President Donald Trump repeatedly promised to stop giving federal money to cities that refuse to cooperate with U.S. agencies trying to enforce immigration law.
But his embattled homeland security secretary recently awarded nearly $1.7 billion in grants, some related to immigration, to states and localities across the nation, including so-called sanctuary cities, according to three people with knowledge of the grants.
Kirstjen Nielsen authorized the grants despite objections of her top staff — a decision that has angered supporters who trusted Trump to make good on his campaign pledge.
“If you want to cut off sanctuary cities, then cut them off,” said Ralph King, a Trump supporter in Bedford, Ohio, who co-founded the national conservative group, Main Street Patriots. “If you don’t want to enforce the federal laws of this country ... you don’t get the federal funding.”
Homeland Security officials said Tuesday that Nielson was bound by a nationwide court order that instructs the federal government not to withhold funding. Despite that, her top aides urged her in the day leading up to the awarding of the grants not to include the money for sanctuary cities, according to the three people, two of whom used to work at the department and remain in close contact with employees.
"This is typical of Nielsen," one person said. "She is known for deliberately ignoring warnings that her decisions are not in keeping with the president’s agenda, but that she proceeds forcefully and simply misrepresents what she is doing."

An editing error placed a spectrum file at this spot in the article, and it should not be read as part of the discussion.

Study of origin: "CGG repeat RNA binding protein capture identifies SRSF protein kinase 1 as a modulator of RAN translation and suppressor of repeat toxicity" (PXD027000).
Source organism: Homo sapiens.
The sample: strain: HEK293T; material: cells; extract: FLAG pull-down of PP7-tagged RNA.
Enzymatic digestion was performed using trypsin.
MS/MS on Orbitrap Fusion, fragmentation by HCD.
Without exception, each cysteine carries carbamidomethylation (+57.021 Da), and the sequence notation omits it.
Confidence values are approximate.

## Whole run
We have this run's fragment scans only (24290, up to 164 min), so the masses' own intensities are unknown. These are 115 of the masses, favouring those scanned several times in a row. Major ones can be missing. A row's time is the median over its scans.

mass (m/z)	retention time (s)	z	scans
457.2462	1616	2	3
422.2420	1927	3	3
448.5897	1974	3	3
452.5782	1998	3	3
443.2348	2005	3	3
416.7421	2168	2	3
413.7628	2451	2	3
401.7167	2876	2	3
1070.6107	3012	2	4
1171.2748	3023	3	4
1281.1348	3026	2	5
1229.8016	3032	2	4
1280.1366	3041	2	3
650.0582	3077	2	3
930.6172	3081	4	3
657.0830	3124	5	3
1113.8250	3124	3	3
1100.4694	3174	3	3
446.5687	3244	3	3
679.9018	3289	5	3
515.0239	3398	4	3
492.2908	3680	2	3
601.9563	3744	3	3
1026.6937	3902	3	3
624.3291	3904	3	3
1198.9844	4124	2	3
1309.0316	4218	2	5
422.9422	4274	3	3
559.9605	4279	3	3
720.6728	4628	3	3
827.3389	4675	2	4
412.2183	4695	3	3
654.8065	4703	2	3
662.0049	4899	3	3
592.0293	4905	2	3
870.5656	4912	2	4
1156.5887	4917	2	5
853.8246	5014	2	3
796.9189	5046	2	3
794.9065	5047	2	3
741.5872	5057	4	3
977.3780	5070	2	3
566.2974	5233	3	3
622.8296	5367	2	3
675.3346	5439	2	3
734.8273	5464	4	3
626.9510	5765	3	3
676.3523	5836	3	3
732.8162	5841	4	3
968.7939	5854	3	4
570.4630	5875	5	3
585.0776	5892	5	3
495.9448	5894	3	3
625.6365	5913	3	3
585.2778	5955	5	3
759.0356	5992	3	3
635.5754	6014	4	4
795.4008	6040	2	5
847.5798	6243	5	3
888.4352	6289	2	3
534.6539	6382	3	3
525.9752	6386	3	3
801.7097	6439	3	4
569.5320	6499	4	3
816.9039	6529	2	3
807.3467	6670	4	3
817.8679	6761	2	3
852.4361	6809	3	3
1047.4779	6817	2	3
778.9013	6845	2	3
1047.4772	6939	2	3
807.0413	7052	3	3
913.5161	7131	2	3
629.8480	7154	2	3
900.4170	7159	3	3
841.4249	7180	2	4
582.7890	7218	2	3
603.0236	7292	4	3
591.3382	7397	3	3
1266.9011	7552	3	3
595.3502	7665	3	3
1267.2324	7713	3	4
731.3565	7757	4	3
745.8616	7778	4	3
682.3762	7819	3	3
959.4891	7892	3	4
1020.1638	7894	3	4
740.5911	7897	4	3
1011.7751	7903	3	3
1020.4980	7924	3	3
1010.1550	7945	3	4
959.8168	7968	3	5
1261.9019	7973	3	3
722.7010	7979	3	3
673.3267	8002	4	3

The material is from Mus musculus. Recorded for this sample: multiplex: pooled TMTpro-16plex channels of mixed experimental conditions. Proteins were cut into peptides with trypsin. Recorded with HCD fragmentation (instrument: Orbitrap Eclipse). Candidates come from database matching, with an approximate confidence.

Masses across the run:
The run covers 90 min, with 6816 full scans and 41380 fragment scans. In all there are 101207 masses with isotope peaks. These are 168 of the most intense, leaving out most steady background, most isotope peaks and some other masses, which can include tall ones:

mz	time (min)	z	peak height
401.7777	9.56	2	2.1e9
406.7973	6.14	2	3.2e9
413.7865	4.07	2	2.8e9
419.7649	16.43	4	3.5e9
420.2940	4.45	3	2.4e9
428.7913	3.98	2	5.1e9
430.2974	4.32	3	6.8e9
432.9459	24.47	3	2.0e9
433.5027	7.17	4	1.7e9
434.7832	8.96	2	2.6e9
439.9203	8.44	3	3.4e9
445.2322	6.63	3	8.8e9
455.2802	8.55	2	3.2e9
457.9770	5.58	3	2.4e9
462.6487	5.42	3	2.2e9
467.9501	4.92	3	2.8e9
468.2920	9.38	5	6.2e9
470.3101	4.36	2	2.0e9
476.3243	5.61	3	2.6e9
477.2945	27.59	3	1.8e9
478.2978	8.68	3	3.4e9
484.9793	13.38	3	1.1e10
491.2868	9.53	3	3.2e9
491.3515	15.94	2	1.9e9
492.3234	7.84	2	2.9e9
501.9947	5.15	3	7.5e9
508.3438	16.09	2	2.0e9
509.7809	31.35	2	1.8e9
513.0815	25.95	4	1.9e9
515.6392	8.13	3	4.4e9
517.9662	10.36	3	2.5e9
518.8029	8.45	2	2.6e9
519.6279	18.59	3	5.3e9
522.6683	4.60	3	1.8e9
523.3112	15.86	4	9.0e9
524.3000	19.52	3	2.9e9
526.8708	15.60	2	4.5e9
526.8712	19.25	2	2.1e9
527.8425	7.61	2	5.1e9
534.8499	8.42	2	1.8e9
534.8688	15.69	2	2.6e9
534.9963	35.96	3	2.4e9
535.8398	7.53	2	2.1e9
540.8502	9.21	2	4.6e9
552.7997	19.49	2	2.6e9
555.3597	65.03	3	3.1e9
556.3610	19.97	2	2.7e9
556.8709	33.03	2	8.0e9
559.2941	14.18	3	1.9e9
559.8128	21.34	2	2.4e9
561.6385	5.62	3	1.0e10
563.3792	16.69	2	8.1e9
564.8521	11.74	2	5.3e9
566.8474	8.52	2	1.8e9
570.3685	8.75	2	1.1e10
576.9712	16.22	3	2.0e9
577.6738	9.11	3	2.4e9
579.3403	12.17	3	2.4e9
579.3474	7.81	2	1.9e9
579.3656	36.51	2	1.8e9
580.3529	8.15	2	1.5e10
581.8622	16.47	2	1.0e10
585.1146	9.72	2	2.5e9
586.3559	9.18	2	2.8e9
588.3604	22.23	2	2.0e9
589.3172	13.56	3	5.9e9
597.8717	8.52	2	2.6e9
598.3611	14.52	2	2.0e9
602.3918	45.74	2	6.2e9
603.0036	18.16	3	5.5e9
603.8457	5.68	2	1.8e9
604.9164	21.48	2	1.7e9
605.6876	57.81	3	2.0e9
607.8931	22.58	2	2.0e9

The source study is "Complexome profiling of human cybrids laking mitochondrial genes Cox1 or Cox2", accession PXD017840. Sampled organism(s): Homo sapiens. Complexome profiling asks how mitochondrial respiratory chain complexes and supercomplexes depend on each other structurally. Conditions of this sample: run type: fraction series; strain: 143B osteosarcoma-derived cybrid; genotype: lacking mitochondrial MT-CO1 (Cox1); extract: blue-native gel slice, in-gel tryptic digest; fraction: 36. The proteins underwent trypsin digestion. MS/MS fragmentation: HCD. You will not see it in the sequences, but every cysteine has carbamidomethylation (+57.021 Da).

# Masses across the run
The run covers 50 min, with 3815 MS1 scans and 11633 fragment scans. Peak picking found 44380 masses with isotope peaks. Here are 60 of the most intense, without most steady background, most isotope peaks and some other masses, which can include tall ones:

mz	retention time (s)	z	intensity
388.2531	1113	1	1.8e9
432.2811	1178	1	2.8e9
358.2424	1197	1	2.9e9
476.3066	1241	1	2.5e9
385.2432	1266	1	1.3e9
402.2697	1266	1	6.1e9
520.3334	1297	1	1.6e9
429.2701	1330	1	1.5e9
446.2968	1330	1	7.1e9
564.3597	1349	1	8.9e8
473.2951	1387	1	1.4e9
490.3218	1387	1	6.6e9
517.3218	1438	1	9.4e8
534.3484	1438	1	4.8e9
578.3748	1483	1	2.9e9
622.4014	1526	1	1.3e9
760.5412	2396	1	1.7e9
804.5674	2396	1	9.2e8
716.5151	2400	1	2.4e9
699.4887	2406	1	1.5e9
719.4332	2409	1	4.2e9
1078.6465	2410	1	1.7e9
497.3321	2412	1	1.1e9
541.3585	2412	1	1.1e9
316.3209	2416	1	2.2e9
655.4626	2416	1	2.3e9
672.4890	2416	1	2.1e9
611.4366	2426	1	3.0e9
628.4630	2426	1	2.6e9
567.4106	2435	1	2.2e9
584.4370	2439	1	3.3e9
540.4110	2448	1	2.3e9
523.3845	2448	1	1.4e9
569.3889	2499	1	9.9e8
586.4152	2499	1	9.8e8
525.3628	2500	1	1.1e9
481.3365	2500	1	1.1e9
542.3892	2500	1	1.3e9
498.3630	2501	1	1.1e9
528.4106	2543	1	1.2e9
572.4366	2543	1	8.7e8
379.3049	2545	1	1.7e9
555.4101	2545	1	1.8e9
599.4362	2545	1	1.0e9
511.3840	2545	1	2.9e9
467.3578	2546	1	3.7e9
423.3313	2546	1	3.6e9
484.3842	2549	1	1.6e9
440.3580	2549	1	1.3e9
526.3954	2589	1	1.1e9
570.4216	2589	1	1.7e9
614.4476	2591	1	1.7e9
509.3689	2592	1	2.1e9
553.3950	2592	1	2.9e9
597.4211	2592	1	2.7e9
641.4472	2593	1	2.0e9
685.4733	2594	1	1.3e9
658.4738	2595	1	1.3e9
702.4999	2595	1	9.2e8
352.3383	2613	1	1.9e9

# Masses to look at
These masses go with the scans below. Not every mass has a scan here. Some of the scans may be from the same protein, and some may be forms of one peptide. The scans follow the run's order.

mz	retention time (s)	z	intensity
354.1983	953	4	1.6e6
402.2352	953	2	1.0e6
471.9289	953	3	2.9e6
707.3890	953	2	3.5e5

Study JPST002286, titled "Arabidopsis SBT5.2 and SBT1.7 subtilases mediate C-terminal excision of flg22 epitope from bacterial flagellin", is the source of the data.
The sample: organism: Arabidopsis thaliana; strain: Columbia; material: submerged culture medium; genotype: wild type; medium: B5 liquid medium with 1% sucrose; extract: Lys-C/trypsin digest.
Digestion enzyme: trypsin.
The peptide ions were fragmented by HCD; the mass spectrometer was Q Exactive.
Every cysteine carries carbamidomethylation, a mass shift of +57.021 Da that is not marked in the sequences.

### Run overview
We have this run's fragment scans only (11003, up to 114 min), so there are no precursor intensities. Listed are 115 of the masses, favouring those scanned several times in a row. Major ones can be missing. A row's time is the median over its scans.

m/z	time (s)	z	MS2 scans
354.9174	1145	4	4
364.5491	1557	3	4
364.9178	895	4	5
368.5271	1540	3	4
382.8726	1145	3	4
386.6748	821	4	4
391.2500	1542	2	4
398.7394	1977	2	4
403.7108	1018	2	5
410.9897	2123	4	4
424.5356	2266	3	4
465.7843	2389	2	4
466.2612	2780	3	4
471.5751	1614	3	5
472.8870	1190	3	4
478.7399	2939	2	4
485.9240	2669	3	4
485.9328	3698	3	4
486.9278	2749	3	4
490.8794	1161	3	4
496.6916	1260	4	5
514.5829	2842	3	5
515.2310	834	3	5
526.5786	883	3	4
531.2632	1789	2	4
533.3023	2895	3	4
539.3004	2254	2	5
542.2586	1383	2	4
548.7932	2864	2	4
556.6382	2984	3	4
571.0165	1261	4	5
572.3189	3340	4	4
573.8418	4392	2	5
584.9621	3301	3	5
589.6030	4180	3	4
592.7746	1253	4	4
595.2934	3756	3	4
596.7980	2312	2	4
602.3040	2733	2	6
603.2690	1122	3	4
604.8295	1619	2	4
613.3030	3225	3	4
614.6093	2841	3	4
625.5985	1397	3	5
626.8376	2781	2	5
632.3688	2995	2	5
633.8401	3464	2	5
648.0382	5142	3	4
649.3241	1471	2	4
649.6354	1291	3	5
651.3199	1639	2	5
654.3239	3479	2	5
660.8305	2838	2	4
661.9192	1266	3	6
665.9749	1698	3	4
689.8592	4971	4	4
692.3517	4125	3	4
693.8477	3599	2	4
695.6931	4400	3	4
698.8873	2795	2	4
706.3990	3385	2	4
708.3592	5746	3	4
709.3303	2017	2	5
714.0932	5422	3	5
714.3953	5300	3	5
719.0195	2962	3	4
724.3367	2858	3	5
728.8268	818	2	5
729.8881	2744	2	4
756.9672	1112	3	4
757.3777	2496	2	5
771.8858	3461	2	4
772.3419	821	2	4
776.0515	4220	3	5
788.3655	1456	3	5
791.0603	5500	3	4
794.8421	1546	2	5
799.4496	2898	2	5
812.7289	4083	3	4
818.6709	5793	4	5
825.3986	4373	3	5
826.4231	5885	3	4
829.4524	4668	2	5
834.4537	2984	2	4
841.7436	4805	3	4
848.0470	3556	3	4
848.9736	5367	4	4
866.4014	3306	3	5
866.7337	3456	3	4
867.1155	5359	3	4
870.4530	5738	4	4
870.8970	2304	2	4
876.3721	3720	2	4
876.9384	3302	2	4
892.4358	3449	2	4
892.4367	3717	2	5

A DHS official said the secretary could not lawfully withhold funding.
The grant money, available annually, is essentially set aside for localities, who apply to Homeland Security to spend the money on specific expenses. If any localities were going to be excluded for being sanctuary cities or for other reasons, it would have been done so already, according to the three people.
County Counsel James R. Williams confirmed Santa Clara County, Calif. — a sanctuary area — continues to apply for DHS grant funding, including emergency preparedness grants, after the county and others sued the Trump administration.
"It's frustrating for officers and agents who work to support localities not supporting them," said one of the former employees who has heard complaints about sanctuary cities funding from those in the department.
A series of lawsuits involving the funding of sanctuary cites are pending. So far, judges have disagreed on whether to allow the administration to withhold federal money. In March, a federal judge in Northern California allowed Trump to withhold grants. In April, the 7th U.S. Circuit Court of Appeals issued a nationwide injunction against cutting off grants to sanctuary cities. That ruling followed a separate California case that first issued a similar ban. The Trump administration is asking a court to overturn the nationwide injunction on grants.
Immigration groups following the issue say the administration never asked Congress to exclude sanctuary cities. Messages left for the House and Senate appropriations homeland security subcommittees were not returned.
Jessica Vaughan, director of policy studies for the Center for Immigration Studies, said proposals to exclude sanctuary cities from DOJ grants came from lawmakers, specifically Rep. John Culberson, R-Texas, chairman of the subcommittee that controls the department's budget.
"If the administration wants to impose meaningful consequences for sanctuaries, which I think would be good policy, then they need to start working with congressional appropriators to establish the process," Vaughan said.